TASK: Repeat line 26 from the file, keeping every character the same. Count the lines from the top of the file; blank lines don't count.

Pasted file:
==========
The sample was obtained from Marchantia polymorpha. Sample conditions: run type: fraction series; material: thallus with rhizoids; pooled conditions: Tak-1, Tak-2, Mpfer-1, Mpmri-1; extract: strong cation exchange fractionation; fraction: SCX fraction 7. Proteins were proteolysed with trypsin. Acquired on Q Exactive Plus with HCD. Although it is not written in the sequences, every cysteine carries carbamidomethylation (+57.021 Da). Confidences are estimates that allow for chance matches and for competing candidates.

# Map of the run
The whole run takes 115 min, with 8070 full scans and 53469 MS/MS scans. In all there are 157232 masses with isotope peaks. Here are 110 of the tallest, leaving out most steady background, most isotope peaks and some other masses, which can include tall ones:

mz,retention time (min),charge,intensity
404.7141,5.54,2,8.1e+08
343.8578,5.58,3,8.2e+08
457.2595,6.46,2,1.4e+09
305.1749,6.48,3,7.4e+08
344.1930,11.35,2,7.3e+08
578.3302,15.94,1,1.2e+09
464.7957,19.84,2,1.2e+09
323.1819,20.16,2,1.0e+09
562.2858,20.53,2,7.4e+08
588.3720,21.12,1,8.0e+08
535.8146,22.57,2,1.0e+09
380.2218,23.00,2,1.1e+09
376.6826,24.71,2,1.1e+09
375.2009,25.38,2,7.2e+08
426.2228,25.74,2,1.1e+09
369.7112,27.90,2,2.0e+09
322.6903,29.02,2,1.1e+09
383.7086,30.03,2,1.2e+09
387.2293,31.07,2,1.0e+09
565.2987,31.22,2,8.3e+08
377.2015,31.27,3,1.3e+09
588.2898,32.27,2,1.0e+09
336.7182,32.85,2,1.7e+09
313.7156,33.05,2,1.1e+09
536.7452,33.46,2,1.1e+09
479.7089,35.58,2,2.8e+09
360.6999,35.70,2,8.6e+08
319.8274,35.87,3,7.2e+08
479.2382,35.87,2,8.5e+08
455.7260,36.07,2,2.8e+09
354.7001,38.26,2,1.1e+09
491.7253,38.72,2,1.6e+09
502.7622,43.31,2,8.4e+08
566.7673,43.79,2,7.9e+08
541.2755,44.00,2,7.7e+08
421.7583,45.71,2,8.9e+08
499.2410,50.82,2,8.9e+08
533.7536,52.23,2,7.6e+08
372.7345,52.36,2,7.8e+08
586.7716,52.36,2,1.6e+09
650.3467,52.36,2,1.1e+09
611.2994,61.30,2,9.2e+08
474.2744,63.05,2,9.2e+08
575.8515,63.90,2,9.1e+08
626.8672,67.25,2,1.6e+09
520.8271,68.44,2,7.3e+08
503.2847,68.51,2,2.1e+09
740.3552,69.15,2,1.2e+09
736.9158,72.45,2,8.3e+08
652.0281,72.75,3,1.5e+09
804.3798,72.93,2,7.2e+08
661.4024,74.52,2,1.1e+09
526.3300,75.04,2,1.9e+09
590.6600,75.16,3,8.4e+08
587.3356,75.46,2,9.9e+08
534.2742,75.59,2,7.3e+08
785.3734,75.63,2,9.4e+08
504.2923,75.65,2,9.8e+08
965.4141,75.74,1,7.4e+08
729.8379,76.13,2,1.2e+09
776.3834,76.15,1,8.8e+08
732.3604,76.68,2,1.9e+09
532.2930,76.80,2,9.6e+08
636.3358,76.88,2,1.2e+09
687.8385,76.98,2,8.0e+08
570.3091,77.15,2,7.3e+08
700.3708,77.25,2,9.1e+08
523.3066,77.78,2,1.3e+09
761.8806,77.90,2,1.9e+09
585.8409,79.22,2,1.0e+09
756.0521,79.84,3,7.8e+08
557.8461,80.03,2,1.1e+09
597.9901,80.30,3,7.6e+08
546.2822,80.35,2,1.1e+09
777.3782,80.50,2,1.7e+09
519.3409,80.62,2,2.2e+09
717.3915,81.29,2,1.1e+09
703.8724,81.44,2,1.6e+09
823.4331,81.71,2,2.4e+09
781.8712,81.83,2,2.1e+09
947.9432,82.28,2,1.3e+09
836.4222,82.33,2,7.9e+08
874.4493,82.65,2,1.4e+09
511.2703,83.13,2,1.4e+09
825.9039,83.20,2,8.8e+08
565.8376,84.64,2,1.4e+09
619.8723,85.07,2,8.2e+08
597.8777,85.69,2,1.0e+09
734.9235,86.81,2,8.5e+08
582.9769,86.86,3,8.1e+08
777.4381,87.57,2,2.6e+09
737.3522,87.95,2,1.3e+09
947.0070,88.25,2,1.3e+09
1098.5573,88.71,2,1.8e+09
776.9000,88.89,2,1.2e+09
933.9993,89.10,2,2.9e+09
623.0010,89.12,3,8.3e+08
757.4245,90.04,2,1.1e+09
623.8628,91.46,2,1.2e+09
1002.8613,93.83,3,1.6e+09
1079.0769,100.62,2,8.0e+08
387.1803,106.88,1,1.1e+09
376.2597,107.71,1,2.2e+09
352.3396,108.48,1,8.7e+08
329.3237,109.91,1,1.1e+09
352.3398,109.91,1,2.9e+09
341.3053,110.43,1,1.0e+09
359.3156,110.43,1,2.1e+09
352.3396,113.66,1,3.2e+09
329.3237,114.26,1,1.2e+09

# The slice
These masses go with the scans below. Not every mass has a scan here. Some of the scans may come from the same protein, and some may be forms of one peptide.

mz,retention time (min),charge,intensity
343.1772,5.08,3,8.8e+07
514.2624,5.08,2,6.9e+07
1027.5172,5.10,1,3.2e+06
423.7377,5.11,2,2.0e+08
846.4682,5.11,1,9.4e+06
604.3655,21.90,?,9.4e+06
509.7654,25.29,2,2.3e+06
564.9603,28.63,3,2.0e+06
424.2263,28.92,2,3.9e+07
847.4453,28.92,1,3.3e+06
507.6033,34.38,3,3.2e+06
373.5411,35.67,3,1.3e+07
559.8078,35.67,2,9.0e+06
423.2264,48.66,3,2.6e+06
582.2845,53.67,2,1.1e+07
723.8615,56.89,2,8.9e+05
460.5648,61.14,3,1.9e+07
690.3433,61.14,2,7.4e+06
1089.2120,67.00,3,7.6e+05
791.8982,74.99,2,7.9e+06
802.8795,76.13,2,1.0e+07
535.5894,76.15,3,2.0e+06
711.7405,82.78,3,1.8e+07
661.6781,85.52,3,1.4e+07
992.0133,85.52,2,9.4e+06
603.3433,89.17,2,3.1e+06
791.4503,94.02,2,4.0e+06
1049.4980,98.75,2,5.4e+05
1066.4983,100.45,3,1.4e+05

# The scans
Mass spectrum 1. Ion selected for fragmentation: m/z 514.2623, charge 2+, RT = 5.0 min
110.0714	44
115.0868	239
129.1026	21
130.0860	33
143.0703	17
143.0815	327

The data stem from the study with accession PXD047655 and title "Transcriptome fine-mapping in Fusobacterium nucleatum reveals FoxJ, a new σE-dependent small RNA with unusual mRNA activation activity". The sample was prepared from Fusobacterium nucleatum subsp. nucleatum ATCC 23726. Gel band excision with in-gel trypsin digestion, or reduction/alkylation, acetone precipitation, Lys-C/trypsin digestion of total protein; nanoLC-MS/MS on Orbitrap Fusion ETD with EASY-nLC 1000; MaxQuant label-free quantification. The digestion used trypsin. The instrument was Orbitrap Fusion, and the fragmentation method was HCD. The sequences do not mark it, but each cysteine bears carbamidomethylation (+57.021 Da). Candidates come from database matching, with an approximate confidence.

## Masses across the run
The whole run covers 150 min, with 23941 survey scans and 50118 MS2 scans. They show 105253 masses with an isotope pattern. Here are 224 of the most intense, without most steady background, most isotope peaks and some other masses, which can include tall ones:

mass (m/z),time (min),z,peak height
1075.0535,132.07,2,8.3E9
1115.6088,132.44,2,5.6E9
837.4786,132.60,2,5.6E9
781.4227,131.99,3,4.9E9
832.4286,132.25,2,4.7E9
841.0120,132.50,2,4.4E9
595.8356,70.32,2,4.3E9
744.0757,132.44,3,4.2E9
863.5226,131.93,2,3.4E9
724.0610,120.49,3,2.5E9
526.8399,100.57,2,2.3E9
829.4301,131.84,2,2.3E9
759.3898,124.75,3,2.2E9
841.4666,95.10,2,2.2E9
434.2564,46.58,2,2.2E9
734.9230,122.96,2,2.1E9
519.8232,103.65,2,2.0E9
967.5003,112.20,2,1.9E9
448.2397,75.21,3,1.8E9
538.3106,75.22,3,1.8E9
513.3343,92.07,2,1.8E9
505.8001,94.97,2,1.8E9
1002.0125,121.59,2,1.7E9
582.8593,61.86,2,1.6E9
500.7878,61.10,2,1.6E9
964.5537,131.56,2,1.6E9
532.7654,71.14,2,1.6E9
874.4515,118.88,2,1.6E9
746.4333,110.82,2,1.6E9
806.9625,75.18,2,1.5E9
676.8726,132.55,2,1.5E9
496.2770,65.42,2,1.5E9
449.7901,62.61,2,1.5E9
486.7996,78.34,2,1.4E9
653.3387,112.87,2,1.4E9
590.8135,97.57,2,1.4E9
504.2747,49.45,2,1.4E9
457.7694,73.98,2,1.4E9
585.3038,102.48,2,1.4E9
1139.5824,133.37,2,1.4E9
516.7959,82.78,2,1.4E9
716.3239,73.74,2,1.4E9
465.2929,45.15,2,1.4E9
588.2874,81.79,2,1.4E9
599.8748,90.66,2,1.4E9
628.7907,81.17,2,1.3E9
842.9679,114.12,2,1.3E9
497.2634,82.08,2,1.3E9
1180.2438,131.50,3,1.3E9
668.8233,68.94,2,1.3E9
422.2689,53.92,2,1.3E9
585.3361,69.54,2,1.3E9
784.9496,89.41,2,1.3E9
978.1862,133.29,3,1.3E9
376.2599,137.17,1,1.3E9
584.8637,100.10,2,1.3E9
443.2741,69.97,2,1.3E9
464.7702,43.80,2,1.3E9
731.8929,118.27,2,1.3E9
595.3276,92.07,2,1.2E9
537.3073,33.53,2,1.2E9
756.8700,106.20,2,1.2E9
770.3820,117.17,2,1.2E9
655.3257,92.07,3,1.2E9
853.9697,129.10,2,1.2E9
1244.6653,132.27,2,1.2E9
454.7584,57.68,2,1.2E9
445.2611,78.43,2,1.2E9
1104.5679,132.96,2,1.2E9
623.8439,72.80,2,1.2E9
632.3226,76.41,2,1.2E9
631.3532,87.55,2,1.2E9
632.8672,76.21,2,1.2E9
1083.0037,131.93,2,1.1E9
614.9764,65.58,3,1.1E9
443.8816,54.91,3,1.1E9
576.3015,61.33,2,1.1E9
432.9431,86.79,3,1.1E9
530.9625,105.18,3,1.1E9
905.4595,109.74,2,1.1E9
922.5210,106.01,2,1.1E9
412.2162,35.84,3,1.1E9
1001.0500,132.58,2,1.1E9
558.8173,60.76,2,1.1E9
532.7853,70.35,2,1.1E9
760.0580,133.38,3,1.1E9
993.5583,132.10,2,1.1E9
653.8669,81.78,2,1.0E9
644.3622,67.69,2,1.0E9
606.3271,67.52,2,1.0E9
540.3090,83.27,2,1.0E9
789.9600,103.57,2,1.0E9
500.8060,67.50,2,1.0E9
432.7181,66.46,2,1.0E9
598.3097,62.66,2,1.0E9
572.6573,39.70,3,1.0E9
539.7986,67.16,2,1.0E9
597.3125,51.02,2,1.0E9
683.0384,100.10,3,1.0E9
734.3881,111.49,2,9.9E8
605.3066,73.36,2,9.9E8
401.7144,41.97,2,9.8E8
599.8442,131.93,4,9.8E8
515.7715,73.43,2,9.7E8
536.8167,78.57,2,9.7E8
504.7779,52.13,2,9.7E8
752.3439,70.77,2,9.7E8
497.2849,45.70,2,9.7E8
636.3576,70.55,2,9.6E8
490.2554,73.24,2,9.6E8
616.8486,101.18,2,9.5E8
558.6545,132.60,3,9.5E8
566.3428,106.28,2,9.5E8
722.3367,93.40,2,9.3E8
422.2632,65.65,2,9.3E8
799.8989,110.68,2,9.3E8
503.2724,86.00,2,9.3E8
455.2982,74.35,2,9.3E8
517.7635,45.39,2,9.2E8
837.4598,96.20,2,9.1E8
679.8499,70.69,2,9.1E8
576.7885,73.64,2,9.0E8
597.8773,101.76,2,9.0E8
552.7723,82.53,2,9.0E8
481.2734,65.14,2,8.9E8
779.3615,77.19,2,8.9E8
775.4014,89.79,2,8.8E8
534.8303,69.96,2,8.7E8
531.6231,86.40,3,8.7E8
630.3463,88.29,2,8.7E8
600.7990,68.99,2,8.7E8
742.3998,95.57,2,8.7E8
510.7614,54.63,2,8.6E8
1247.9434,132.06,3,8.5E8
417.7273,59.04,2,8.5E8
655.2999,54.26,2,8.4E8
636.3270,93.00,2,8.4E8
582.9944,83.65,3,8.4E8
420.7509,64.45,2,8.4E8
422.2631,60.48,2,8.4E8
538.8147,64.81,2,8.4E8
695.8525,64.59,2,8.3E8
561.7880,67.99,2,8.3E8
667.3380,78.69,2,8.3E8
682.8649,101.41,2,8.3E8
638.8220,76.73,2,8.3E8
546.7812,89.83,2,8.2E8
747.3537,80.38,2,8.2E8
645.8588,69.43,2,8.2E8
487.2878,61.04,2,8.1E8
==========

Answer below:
588.2898,32.27,2,1.0e+09